We’re at 8’14N 24’58W heading due south and planning on continuing that for
the foreseeable future.
A wee moment of excitement in the Doldrums
Generally, there isn’t much to see in the Doldrums. Just the crew being
driven mad by the heat. As much as I don’t like the drone of the engine and
miss the peace of sailing, I am so glad we have it and can cross at a good
speed. Months drifting around in this melting pot does not sound like fun!
We had another swim yesterday which was amazing. No dolphins playing shark
pranks on us today. We kept a good look out, but our swim was peacful and
undisturbed. The water is such a welcome relief – it’s perfect swimming pool
temperature! After our swim we had luxury fresh water showers from our
emergency water containers so that we could fill them up fresh from our
Andy’s watch (Me, Andy R, Chris and Nick) thought we had had an exciting
watch last night. We saw 2 ships (ship sightings are rare in these waters)
and then some lightning on the horizon. BUT that was nothing compared to
today’s watch. I’ve been jumping around like an excited child in disney
land. Why? We just saw about 8 sperm whales!!! Think of the famous Moby
Dick – but more peaceful and serene. They came cutting across our bow. We
slowed right down and steered parallell to them, but they carried on
creeping closer until they were just 10 meters of the bow. Sperm whales are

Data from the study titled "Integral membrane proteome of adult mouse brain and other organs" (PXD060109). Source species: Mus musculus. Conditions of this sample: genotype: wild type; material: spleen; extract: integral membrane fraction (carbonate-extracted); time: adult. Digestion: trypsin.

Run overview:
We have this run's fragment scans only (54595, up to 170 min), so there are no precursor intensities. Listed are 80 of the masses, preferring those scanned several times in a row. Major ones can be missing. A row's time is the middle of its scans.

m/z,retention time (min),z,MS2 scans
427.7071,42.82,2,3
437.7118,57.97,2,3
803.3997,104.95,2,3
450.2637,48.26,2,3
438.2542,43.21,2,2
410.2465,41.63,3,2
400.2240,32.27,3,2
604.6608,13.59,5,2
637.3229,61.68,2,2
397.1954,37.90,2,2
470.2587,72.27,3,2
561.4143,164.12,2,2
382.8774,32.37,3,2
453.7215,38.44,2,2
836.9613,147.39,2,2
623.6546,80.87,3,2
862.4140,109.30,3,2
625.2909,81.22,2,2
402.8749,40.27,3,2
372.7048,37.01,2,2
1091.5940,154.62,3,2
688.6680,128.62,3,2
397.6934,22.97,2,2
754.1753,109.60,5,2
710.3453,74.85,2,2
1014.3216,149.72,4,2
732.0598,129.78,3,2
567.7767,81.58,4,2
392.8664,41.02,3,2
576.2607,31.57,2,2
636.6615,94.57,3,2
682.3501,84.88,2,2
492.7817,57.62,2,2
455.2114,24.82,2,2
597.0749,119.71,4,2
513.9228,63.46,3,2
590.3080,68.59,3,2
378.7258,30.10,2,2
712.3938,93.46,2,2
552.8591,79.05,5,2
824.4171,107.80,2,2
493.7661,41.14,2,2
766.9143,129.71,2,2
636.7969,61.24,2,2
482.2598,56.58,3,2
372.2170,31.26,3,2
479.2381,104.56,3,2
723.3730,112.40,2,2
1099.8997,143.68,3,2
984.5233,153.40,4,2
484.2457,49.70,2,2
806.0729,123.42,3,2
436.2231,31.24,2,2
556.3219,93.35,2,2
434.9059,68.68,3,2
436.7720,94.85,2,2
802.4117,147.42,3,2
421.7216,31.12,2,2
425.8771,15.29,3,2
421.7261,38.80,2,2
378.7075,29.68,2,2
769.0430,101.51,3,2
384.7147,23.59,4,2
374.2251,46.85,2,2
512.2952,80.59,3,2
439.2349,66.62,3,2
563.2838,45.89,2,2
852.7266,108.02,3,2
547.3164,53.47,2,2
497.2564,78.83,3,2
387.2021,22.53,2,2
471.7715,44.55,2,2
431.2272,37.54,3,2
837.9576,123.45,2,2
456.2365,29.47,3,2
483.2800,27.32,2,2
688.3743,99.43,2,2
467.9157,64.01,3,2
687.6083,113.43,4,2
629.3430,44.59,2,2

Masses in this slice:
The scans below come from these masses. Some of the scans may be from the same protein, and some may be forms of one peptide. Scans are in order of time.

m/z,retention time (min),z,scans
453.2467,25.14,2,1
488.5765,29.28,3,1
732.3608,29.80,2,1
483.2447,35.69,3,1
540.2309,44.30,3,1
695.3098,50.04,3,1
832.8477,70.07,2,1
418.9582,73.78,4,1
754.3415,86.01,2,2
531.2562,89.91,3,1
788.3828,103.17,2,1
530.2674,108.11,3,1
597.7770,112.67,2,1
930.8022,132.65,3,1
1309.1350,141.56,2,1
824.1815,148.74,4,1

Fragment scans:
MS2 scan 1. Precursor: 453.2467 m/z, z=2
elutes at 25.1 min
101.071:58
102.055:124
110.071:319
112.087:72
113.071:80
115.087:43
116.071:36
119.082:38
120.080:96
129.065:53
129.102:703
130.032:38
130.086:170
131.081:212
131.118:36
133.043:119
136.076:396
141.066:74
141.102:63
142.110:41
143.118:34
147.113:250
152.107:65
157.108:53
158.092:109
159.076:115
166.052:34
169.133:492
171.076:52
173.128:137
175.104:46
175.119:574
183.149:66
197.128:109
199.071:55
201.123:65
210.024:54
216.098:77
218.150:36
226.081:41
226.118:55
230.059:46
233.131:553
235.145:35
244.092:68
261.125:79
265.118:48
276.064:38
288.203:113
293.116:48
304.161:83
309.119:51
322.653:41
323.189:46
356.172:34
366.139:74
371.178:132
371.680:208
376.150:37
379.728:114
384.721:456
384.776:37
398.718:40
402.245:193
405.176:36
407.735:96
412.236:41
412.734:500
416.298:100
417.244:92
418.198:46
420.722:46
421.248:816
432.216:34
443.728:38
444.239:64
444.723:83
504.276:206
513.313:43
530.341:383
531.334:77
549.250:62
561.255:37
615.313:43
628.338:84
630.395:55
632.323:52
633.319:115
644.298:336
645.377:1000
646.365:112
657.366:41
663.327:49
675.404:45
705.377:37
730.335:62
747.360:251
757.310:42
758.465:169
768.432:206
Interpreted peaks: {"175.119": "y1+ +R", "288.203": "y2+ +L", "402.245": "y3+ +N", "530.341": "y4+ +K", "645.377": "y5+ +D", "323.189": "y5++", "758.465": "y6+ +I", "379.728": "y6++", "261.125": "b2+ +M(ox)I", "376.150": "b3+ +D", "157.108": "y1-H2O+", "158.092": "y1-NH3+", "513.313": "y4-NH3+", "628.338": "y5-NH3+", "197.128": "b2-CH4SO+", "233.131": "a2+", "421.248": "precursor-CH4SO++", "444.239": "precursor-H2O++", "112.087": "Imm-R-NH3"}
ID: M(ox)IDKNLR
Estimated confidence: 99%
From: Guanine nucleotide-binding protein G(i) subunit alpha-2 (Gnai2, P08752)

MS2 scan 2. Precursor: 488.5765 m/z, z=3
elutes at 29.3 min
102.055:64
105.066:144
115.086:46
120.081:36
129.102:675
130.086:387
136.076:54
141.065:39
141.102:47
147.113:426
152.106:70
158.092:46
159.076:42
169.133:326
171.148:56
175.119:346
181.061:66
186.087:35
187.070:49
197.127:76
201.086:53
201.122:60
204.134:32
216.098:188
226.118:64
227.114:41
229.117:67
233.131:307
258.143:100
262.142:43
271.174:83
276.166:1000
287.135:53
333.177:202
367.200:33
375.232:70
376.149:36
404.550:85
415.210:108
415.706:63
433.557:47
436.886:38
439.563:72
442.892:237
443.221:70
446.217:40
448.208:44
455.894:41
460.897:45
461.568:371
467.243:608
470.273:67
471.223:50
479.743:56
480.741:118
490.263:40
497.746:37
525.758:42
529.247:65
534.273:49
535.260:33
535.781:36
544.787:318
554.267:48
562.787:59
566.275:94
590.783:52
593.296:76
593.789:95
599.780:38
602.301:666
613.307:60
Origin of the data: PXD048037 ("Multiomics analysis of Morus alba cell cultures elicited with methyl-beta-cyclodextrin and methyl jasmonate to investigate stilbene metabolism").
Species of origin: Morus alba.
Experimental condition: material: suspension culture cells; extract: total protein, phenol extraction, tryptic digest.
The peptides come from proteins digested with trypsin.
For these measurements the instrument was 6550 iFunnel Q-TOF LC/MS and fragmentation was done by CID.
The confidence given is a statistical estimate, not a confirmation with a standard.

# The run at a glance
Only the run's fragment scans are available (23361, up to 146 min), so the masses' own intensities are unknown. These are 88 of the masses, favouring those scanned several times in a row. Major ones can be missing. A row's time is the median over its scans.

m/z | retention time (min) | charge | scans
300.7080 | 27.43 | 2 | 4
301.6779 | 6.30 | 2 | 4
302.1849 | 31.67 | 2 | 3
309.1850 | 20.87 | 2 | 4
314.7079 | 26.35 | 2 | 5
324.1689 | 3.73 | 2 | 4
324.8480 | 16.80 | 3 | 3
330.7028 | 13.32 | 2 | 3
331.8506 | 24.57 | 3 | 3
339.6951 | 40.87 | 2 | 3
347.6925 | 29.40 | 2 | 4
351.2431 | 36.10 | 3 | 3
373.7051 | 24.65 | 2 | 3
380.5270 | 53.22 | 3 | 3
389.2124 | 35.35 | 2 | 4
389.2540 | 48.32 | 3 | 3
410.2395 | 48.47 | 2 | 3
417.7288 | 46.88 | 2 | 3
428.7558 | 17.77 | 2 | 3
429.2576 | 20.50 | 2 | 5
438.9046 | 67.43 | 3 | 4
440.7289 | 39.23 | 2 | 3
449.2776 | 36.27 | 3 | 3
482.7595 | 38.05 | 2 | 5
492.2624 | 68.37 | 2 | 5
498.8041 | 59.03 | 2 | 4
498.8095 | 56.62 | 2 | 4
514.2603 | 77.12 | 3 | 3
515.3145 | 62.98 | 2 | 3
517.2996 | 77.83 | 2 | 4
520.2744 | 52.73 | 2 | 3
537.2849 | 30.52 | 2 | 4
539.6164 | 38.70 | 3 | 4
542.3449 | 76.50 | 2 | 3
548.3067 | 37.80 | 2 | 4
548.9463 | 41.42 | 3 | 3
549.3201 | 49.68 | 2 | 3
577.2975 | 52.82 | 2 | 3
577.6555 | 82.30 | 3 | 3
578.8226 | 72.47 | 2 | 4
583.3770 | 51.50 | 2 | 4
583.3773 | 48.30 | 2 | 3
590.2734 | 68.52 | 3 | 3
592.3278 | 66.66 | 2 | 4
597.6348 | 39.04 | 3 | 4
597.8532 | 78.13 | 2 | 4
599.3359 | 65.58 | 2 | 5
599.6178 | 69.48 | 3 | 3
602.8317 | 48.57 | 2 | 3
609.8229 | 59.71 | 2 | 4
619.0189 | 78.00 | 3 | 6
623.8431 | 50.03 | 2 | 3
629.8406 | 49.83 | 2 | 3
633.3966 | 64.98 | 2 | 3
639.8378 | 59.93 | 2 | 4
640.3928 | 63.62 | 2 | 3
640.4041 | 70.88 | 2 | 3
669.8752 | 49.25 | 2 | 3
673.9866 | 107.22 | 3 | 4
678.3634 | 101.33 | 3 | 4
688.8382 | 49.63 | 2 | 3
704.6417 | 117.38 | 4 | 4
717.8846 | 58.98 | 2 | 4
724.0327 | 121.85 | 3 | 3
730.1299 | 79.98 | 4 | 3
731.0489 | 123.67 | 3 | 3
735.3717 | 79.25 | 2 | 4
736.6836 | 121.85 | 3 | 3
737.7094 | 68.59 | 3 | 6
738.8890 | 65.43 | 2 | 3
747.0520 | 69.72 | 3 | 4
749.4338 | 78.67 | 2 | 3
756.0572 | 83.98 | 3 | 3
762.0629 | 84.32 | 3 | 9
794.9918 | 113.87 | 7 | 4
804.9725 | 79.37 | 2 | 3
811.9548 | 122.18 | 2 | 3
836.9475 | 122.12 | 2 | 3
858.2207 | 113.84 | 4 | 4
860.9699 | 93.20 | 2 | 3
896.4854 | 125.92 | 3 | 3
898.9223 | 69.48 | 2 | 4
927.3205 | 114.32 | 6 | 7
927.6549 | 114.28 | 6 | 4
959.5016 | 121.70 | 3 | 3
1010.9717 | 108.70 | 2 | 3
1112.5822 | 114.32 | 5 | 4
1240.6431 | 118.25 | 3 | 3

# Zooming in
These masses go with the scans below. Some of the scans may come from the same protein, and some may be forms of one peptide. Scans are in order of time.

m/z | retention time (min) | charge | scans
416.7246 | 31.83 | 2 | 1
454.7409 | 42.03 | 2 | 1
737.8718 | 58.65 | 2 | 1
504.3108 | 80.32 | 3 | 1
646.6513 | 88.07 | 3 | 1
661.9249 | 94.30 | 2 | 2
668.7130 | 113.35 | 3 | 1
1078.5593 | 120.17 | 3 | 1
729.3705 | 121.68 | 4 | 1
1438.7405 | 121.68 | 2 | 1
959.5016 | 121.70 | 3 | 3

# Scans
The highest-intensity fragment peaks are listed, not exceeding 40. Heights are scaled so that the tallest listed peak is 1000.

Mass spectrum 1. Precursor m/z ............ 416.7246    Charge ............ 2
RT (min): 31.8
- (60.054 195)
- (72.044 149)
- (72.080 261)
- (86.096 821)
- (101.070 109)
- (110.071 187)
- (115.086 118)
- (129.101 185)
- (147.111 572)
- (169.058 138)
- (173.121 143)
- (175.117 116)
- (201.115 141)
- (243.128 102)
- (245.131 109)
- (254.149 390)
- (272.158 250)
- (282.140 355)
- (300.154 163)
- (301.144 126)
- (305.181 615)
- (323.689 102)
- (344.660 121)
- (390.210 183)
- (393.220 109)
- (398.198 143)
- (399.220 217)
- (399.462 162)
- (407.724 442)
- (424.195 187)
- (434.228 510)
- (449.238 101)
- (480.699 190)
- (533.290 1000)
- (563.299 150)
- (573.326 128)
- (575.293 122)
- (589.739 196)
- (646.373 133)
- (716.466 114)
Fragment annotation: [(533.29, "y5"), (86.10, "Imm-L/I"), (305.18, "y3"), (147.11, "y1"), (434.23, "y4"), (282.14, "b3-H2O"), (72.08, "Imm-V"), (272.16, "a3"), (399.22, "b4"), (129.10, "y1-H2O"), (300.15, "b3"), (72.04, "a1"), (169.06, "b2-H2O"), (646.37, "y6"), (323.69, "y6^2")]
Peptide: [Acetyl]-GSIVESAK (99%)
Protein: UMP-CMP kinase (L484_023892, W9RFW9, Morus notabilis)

pretty strage looking dark grey creatures. Females can grow up to 11 m and
males up to 18 m. Those we saw were between 10 m and 15 m. They were quite
easy to identify from their hump like dorsal fin – they don’t have a clear
fin like other whale species – and a lumpy ridge down their back from their
dorsal fin to tail. As they got closer we could also see that their blow
hole was at the front and slightly to the side of their square head. We
could also see the wrinkles in their skin which is pretty characteristic for
Sperm whales. I believe the group were at the surface breathing and filling
up on air before diving deep again. Sperm whales are deep divers and are
known to dive as deep as 2,000 m. They can also stay under water for over an
hour before coming up for air. Whilst down in the depths, they mostly hunt
squid, sometimes even giant squid!!
I can’t wait to share this moment in photos when we hit land.
Colette (just calming down now).
p.s We’re now accepting bets on which of the Elinca crew will succumb to
cabin fever first. Answers on a blog post.